U.S. leverage over Pakistan is the greatest, with its annual disbursement of funds essential to the Pakistani military, whose hold on policy is still unbroken. Russia recently allowed the government of Kyrgyzstan to release use of the Manas Airbase to the U.S. for its operations in Afghanistan. Pakistan’s top brass would have seen their essential role diminish slightly, and so it might have felt the pressure more than ever before.
India’s desire to fashion the new “strategic relationship” with the U.S. comes with a considerably long purchase order. It is clear that the U.S. does not want to allow anyone to distract Pakistan’s work in the Afghan borderlands. After the Mumbai attack, when the war drums began to sound on the Indian side of the border (at least on the television screens), the Pakistani brass contemplated moving troops to shore up the Punjab and Kashmir border, to the consternation of the U.S. Sources in Washington say that the U.S. government was very committed to preventing any escalation. The Congress-led government faced significant political pressure to act militarily, but the government did not blink for a host of reasons. Washington was very grateful. It owed India a favour.
Washington returned the good turn with one of its own. Obama’s transition team had planned to appoint a number of special envoys to deal with troubled areas for U.S. foreign policy. Israel-Palestine, Iran and Afghanistan led the way. The first two were easy, but on the third, the Obama team wanted to appoint an envoy to South Asia.
Sources in Washington say that the Indian government did not want this, and so they reduced the ambit of their special envoy Richard Holbrooke to Afghanistan and Pakistan. There was even a suggestion to have a special envoy to Kashmir (with Bill Clinton as the rumoured candidate), but this too was scrapped under Indian pressure.
During Hillary Clinton’s visit to India, Holbrooke’s absence raised some eyebrows. When asked about it at a State Department press briefing, spokesperson Robert Wood said that Holbrooke did not go with Hillary Clinton because he was preparing for his own trip the following week to Afghanistan and Pakistan. More likely, according to those who follow Washington closely, Holbrooke stayed out so as to assuage Indian fears that despite his title his domain actually included India.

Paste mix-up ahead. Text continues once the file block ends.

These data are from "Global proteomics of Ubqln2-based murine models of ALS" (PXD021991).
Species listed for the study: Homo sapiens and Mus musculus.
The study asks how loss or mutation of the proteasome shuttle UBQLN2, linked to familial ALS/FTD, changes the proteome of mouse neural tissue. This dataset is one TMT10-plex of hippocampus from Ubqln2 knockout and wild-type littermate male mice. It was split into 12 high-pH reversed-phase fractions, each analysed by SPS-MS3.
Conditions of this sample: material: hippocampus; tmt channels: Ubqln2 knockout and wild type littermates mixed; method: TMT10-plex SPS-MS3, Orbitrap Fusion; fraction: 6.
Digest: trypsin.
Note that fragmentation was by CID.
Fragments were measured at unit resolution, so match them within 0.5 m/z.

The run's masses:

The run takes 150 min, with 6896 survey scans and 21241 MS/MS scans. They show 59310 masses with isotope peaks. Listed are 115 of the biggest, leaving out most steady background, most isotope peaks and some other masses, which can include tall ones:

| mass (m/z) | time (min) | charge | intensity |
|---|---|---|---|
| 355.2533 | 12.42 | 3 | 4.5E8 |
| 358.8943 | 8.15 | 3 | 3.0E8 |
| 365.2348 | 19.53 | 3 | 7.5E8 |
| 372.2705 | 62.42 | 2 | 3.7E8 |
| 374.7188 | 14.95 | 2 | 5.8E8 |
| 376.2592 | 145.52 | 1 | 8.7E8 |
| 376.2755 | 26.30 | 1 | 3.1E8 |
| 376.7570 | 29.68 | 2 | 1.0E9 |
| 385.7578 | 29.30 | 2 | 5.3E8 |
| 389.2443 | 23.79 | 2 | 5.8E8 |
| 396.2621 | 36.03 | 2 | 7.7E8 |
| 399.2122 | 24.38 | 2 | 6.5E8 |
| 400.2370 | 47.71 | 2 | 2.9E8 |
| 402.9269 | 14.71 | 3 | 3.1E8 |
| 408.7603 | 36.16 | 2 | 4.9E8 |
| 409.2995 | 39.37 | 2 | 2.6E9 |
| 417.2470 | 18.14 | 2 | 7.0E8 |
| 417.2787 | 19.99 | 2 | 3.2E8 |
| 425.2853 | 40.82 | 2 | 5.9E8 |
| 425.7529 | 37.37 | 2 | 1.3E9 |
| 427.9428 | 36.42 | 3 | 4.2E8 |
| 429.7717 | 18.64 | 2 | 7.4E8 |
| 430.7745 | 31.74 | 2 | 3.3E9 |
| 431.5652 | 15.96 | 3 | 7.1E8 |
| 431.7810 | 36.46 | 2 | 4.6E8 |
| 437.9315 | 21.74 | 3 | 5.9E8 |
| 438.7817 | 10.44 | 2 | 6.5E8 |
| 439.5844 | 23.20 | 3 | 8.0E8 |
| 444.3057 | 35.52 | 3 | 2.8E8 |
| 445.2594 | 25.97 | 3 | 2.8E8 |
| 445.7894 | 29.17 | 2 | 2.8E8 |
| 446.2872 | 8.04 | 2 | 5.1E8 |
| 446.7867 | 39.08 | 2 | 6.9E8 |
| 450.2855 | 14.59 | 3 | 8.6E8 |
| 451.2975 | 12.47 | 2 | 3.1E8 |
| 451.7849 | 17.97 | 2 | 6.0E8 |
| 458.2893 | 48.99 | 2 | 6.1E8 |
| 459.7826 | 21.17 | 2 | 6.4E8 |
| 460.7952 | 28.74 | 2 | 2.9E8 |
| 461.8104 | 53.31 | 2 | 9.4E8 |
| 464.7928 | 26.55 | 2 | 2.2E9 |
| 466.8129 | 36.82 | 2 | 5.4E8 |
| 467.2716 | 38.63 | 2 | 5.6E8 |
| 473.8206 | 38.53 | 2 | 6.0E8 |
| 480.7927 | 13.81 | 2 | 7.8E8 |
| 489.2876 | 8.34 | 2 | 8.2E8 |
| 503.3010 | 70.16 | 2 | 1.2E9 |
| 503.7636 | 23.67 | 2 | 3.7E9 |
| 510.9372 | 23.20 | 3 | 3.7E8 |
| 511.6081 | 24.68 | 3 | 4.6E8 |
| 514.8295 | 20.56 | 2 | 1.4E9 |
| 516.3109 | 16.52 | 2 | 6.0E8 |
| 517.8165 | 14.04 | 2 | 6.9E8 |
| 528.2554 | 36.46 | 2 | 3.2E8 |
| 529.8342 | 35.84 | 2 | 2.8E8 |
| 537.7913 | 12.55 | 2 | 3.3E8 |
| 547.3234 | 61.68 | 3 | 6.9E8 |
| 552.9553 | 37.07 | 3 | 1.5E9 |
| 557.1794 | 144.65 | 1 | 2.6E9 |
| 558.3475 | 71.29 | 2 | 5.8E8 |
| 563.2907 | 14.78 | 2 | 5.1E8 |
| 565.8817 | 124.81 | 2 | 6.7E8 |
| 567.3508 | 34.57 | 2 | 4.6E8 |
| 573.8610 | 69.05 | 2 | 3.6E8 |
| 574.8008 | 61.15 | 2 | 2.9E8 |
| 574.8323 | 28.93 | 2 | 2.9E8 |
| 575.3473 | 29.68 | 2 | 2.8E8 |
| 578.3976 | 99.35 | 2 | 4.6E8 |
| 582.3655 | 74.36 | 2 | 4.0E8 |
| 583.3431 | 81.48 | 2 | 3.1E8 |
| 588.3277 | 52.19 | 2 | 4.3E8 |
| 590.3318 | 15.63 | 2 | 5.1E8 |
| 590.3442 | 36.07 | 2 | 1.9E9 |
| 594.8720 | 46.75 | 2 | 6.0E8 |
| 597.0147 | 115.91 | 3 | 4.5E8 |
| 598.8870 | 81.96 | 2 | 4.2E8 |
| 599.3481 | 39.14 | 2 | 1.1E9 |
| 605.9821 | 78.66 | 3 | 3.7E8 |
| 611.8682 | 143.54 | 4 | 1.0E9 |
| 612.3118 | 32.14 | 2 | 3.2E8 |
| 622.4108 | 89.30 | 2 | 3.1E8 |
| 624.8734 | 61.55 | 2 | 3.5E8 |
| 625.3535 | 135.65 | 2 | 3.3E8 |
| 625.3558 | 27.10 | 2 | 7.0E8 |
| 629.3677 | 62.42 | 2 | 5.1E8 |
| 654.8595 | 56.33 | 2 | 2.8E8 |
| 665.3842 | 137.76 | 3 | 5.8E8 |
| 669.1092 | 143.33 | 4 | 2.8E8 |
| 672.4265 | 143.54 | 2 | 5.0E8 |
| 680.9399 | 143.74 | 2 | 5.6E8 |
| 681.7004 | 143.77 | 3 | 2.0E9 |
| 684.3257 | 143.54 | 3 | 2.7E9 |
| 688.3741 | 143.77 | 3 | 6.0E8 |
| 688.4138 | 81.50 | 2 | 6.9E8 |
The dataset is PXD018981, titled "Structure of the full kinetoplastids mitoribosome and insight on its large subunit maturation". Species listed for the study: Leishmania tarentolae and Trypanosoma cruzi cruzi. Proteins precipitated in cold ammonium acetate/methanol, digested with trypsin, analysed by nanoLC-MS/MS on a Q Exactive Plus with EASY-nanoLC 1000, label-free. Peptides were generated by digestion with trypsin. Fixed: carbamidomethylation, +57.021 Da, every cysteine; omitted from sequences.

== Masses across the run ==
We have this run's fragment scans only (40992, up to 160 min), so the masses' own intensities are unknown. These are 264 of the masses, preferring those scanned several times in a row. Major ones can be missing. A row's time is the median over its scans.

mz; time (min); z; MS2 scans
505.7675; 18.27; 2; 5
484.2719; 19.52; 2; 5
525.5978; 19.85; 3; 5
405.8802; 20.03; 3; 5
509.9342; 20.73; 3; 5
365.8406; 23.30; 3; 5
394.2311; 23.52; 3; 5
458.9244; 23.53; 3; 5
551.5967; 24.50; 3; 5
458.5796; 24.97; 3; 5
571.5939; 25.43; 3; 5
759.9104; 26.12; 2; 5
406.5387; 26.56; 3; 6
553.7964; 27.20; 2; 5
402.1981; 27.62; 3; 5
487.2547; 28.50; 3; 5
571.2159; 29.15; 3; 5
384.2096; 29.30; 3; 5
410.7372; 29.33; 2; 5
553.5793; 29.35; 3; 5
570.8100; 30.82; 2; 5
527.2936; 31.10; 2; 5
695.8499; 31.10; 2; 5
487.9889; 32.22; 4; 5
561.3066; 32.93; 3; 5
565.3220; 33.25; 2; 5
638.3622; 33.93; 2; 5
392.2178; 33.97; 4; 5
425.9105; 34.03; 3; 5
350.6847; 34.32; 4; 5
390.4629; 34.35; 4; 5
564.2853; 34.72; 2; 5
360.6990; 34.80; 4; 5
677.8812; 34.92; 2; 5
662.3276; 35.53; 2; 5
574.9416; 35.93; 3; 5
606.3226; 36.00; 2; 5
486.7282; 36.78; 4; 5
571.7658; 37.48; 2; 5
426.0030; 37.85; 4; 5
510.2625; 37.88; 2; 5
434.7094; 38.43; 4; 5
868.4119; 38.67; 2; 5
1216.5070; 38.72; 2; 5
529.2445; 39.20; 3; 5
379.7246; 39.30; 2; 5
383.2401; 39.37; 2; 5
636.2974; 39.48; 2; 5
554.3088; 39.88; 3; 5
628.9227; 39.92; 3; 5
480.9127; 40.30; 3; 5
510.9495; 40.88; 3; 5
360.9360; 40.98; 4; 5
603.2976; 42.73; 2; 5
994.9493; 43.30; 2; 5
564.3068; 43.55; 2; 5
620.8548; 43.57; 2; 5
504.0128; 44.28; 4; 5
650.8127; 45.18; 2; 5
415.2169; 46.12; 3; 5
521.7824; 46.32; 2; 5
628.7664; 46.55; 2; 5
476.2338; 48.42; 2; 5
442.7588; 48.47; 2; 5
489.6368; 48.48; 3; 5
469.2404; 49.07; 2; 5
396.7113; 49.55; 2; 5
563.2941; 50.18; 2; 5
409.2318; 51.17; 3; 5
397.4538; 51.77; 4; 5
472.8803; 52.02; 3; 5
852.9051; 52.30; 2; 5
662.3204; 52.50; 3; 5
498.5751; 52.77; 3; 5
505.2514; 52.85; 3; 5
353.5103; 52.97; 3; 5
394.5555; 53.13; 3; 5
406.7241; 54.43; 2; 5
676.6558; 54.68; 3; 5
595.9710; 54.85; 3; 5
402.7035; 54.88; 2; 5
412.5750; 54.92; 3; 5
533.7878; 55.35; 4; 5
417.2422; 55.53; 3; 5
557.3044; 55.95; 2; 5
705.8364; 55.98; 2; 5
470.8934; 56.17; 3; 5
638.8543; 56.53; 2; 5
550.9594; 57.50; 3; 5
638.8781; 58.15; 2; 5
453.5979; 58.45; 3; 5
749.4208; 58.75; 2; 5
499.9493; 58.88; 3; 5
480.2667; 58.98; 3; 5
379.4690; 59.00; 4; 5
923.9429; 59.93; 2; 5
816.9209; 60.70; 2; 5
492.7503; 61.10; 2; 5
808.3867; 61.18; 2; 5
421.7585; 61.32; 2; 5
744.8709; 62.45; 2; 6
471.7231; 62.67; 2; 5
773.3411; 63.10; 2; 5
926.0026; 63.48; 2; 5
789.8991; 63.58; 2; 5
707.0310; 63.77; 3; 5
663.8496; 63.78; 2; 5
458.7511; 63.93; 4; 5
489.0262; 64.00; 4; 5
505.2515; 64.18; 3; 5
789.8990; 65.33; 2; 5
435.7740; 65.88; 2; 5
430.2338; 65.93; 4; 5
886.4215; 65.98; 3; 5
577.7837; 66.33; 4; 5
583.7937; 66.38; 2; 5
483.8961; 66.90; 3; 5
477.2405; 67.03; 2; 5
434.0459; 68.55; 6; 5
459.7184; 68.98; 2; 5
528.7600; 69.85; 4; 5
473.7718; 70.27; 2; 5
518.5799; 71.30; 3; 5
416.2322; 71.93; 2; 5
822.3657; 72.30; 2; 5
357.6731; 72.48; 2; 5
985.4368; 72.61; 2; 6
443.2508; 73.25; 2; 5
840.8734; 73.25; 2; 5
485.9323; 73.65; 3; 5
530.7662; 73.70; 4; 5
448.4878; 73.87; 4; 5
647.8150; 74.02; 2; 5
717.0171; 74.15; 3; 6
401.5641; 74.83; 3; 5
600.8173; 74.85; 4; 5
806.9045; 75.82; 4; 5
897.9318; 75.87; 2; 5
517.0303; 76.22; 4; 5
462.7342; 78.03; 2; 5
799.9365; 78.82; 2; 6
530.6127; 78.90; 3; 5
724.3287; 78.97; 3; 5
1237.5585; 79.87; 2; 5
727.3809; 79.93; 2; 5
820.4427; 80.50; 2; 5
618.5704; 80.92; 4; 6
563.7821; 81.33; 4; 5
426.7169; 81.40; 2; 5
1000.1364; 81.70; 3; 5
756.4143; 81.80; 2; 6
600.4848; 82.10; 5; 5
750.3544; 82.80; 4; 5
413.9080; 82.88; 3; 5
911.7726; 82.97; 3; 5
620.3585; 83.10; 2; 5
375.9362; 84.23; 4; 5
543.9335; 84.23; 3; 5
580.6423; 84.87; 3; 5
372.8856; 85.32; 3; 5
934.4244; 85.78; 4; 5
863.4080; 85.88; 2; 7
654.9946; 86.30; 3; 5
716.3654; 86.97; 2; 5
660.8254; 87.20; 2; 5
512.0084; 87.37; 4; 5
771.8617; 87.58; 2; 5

The idea of “quiet diplomacy” and “behind the scenes” action is very much the hallmark of the Obama approach. Tinaz Pavri, a professor at Spelman College and an expert on diplomacy between India and Pakistan, said that the Obama team was very interested in being in the “shadows of any Indo-Pak dialogue or statements”.
Diplomacy and negotiation are central, with pressure from the U.S. kept out of the lead story, a process that was underlined to her when she visited the State Department in June 2009. Other experts concur. The Obama administration is eager to work with a light touch, which is a big difference from the sledgehammer technique of the George Bush team. But this is simply with regard to the tone. Whether the substance is altered is not so easy to determine.
The question of the substance is at centre stage on Iran and commerce (particularly the import of U.S. nuclear technology).
At Hyderabad House on July 20, Hillary Clinton said, “There is no difference between us on our positions”, sandwiching the Indian and U.S. policies towards Iran. In addition, the U.S. government is eager to fulfil its corporate liabilities: Hillary Clinton landed in Mumbai to meet with the captains of industry before she saw the government, and she went away with purchase agreements for the increasingly aggressive U.S. nuclear industry. Her statements on both Iran and nuclear commerce do not seem far from the views pushed by Bush, although done with a much gentler hand.
Fouad Pervez of the journal Foreign Policy in Focus sees a historic opportunity in this particular situation. Whatever the reasons, peaceful gestures across the border are to be welcomed. “There is little doubt,” Pervez said, “that the stability in South Asia is an enormous concern for Obama, particularly given the chaos in parts of Pakistan and most of Afghanistan.”
Will the Obama administration take some lessons from the failure of the military-driven policy in Af-Pak, as they call it? The drone attacks, the emergence of the Pakistani Taliban and the refugee crisis provoked by all this have only created resentment among ordinary people against the U.S. and the Pakistan government.
The U.S. excursion into Helmand province has already shifted Taliban troops and supporters into Pakistan, where they will resupply the depleted ranks of the militants. All of this, Pervez suggests, should show an open-eyed Obama administration that its Pakistan policy “is not working particularly well”, and so it might “want to push regional stability pretty strongly”. It is this opening provided by a lack of certainty in the Obama team that is now seized by the diplomats from India and Pakistan.
But, equally, Pervez points out, this opening will only be elaborated if the Pakistan government is given relief on the northern border, where the logic of armed rebellion has leaked into the country at large.
Continued U.S. military operations in and near Pakistan will not bring stability to Pakistan. In which case, the ruling elite in Pakistan might be forced into an adventure into Kashmir or elsewhere as a way to reassert its legitimacy among those whose faith in the state is flagging. •